Stalin & Propaganda Lesson Plan

Instructor: Kerry Gray

Kerry has been a teacher and an administrator for more than twenty years. She has a Master of Education degree.

This lesson plan will help you teach your students about some of the techniques that were employed by Joseph Stalin and the Soviet regime to sway the people. Students will further look for connections between Soviet propaganda and political advertisements today.

Learning Objectives

After this lesson students will be able to:

  • recognize various forms and techniques for spreading propaganda
  • identify how communism spread in the early 1900s
  • describe Stalin's reign in the Soviet Union

Length

This lesson will take approximately 60-90 minutes.

Standards

CCSS.ELA-LITERACY.RH.9-10.2

Determine the central ideas or information of a primary or secondary source; provide an accurate summary of how key events or ideas develop over the course of the text.

CCSS.ELA-LITERACY.RH.9-10.3

Analyze in detail a series of events described in a text; determine whether earlier events caused later ones or simply preceded them.

CCSS.ELA-LITERACY.RH.9-10.4

Determine the meaning of words and phrases as they are used in a text, including vocabulary describing political, social, or economic aspects of history/social science.

Vocabulary

  • communism
  • cult of personality
  • facism
  • New Soviet Person
  • propaganda
  • socialism

Instructions

Materials needed: pictures of various advertisements, paper, pencils, chart paper, markers

Activate prior knowledge by showing students a variety of advertisements. Ask students what the pictures have in common. Discuss the techniques that advertisers use to convince you to buy their products.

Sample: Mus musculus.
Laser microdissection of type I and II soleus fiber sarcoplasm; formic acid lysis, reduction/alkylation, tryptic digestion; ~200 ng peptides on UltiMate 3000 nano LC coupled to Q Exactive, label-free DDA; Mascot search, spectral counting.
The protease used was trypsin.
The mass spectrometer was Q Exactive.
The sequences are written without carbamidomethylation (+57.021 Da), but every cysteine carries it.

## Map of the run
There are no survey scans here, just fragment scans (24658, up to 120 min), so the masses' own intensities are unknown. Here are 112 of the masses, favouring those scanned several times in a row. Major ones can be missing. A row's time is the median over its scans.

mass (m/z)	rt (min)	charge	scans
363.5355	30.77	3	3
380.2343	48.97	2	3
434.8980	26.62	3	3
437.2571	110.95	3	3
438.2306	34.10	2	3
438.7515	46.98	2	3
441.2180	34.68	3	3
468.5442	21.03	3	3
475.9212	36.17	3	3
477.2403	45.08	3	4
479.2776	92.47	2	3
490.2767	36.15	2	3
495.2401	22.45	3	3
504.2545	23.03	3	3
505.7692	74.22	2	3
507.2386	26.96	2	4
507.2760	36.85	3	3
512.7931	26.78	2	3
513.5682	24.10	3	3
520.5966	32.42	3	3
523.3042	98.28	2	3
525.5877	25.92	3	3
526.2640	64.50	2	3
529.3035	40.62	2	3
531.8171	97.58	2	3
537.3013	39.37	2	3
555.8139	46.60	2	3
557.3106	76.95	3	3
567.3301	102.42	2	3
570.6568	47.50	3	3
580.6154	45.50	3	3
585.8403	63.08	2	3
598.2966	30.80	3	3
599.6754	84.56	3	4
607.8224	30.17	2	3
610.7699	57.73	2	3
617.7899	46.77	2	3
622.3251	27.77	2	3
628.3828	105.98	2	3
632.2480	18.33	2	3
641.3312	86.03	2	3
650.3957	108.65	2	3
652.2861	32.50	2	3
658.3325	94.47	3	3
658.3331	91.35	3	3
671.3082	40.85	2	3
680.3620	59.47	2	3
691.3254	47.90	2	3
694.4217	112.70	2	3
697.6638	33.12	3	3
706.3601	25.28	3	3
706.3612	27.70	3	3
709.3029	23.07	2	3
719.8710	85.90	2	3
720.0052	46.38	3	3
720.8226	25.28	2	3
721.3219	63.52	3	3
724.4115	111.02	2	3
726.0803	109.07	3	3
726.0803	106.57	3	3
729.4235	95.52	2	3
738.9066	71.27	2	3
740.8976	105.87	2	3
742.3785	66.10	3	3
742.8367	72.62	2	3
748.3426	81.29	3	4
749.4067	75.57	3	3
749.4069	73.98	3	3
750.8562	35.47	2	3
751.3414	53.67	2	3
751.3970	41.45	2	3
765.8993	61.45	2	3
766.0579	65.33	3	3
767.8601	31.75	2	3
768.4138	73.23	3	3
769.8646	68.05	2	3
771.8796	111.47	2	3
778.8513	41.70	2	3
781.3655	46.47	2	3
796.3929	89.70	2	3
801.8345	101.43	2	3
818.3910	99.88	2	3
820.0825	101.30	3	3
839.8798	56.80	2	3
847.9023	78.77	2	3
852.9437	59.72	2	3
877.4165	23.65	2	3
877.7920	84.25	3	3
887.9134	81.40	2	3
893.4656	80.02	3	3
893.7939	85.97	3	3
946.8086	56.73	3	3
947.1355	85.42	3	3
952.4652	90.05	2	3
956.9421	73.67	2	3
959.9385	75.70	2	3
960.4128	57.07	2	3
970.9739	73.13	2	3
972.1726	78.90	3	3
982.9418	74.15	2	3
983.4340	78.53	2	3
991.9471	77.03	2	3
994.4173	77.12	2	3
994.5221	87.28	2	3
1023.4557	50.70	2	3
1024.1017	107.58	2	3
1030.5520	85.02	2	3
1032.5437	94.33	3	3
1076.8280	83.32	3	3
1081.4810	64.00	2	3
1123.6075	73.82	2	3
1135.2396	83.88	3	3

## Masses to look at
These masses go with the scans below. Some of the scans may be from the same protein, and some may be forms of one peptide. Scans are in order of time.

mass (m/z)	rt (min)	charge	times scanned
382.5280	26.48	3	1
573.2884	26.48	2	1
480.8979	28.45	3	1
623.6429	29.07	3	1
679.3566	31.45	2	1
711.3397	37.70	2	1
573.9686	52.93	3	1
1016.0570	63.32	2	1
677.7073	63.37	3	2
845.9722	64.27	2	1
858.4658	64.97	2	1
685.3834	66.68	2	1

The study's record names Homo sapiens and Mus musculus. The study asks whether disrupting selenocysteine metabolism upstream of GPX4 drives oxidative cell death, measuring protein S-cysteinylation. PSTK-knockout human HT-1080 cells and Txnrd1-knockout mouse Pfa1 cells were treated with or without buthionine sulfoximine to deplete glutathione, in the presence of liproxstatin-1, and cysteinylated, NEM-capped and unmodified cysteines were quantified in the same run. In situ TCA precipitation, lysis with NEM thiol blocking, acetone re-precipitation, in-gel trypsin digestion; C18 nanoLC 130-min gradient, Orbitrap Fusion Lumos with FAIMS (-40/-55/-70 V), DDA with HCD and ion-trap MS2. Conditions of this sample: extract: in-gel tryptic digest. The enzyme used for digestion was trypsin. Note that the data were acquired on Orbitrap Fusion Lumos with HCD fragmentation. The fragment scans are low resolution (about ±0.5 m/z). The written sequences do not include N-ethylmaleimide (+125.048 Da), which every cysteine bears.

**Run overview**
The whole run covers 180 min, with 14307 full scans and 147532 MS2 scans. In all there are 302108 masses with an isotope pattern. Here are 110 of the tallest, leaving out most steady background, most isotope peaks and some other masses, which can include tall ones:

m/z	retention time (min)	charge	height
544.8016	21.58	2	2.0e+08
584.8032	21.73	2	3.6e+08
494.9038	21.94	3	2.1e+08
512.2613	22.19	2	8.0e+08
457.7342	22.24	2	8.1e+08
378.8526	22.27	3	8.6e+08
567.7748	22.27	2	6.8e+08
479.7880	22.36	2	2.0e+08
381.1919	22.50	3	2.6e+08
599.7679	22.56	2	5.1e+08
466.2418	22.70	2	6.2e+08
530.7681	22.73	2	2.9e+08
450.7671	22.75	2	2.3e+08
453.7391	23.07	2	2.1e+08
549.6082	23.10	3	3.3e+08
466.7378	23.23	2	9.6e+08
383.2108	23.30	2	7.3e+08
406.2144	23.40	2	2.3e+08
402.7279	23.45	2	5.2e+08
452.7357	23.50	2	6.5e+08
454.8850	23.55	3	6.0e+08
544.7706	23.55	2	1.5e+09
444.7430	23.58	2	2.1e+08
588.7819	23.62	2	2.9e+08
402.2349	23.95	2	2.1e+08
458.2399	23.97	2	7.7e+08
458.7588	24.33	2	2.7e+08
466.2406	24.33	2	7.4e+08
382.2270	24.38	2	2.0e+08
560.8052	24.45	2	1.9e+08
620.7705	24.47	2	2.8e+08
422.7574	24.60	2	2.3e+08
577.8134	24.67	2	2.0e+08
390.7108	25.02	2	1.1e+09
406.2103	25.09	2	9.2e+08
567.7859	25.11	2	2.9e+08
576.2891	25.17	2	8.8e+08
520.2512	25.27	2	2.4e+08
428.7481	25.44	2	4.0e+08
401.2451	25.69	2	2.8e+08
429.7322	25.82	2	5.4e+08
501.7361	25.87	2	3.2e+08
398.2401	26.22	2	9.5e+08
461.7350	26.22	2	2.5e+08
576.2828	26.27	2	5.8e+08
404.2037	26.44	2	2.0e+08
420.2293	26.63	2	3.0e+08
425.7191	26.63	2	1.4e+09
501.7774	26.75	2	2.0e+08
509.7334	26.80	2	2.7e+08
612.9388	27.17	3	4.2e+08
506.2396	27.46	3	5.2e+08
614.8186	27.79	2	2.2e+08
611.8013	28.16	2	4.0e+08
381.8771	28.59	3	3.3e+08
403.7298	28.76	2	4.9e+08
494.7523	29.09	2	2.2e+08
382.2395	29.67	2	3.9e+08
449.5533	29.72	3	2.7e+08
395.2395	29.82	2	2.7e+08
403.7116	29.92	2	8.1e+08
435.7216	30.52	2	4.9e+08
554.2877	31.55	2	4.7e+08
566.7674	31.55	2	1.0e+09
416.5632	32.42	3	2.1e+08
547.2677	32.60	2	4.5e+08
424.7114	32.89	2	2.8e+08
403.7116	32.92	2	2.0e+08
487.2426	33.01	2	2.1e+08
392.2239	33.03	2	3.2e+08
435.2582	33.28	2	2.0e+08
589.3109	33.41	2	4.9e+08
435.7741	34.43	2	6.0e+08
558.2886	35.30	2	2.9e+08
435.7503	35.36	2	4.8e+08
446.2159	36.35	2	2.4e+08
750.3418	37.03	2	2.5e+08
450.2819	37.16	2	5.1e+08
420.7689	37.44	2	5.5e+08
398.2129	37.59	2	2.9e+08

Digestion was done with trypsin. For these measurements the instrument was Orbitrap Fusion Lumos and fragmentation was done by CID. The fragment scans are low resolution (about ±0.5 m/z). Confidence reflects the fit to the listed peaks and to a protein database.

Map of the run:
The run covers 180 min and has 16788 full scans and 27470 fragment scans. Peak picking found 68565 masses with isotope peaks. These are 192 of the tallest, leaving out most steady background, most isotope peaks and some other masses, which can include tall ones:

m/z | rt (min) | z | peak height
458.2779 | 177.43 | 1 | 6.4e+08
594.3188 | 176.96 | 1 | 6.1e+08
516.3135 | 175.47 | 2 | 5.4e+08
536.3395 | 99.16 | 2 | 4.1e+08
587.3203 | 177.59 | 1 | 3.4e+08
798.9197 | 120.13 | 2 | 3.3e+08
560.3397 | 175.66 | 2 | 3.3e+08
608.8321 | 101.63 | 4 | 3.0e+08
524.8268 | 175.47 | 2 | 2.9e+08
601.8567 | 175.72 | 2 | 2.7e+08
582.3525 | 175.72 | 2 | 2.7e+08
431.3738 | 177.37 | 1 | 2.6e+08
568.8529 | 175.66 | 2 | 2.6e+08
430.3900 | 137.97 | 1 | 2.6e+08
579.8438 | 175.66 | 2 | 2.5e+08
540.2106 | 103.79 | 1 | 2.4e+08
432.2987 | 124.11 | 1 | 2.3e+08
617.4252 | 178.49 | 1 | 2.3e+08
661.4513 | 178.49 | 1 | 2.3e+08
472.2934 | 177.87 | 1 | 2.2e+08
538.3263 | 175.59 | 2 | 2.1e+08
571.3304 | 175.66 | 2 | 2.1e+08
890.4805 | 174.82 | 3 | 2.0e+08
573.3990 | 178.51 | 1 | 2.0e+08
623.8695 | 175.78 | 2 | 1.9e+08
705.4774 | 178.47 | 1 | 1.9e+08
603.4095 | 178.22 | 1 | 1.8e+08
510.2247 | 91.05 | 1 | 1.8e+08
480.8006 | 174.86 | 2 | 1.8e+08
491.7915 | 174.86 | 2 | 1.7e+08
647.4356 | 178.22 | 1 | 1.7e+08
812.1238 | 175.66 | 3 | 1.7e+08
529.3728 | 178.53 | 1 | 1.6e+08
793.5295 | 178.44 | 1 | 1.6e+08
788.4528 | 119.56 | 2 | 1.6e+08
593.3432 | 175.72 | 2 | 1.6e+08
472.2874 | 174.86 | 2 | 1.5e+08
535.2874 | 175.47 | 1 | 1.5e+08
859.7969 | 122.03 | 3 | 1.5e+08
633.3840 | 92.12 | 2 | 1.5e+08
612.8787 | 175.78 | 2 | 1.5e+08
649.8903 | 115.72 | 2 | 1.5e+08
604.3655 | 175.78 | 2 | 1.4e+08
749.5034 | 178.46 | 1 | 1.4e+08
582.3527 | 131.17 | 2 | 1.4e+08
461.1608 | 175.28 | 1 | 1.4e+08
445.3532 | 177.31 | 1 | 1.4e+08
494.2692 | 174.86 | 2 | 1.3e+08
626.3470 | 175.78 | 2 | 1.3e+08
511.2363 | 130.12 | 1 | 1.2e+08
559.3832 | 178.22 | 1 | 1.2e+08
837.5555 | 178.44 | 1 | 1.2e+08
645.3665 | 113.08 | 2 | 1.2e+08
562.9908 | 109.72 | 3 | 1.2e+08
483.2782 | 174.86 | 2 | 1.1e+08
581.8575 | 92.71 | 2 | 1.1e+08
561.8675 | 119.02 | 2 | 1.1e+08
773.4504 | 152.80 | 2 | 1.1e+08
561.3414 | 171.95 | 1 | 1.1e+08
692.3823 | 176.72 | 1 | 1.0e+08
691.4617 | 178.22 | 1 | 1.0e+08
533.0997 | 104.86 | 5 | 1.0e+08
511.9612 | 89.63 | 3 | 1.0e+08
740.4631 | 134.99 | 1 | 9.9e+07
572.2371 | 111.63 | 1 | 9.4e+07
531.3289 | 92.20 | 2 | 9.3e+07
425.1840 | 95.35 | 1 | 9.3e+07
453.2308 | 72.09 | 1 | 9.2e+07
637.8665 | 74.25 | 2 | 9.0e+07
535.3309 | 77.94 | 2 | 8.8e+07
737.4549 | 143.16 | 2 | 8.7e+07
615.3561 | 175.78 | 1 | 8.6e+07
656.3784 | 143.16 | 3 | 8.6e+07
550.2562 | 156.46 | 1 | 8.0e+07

Have students divide into small groups to discuss the following:

  • How are political advertisements similar to product ads?
  • What are some ways political parties spread propaganda?

Watch the lesson Joseph Stalin & Soviet Propaganda: Techniques & Examples as a class.

Pause at 0:41. Have students turn and talk to a partner about what they would do if they felt their rights were being taken away and why.

Continue watching the lesson. Pause at 1:13. Have students do a 2-minute quick write in which they write a bulleted list of as many characteristics of the perfect citizen as they can think of. Have students share some of the points from their list with the class and write them on chart paper. Discuss whether student lists match the description of the New Soviet Person. Why?

Continue the lesson until 4:46. Provide each small group with chart paper and markers. Ask groups to list the types of propaganda that were employed by the Soviets and to explain how propaganda changed over time. Provide each group the opportunity to share their chart with the class.

Continue watching the remainder of the lesson.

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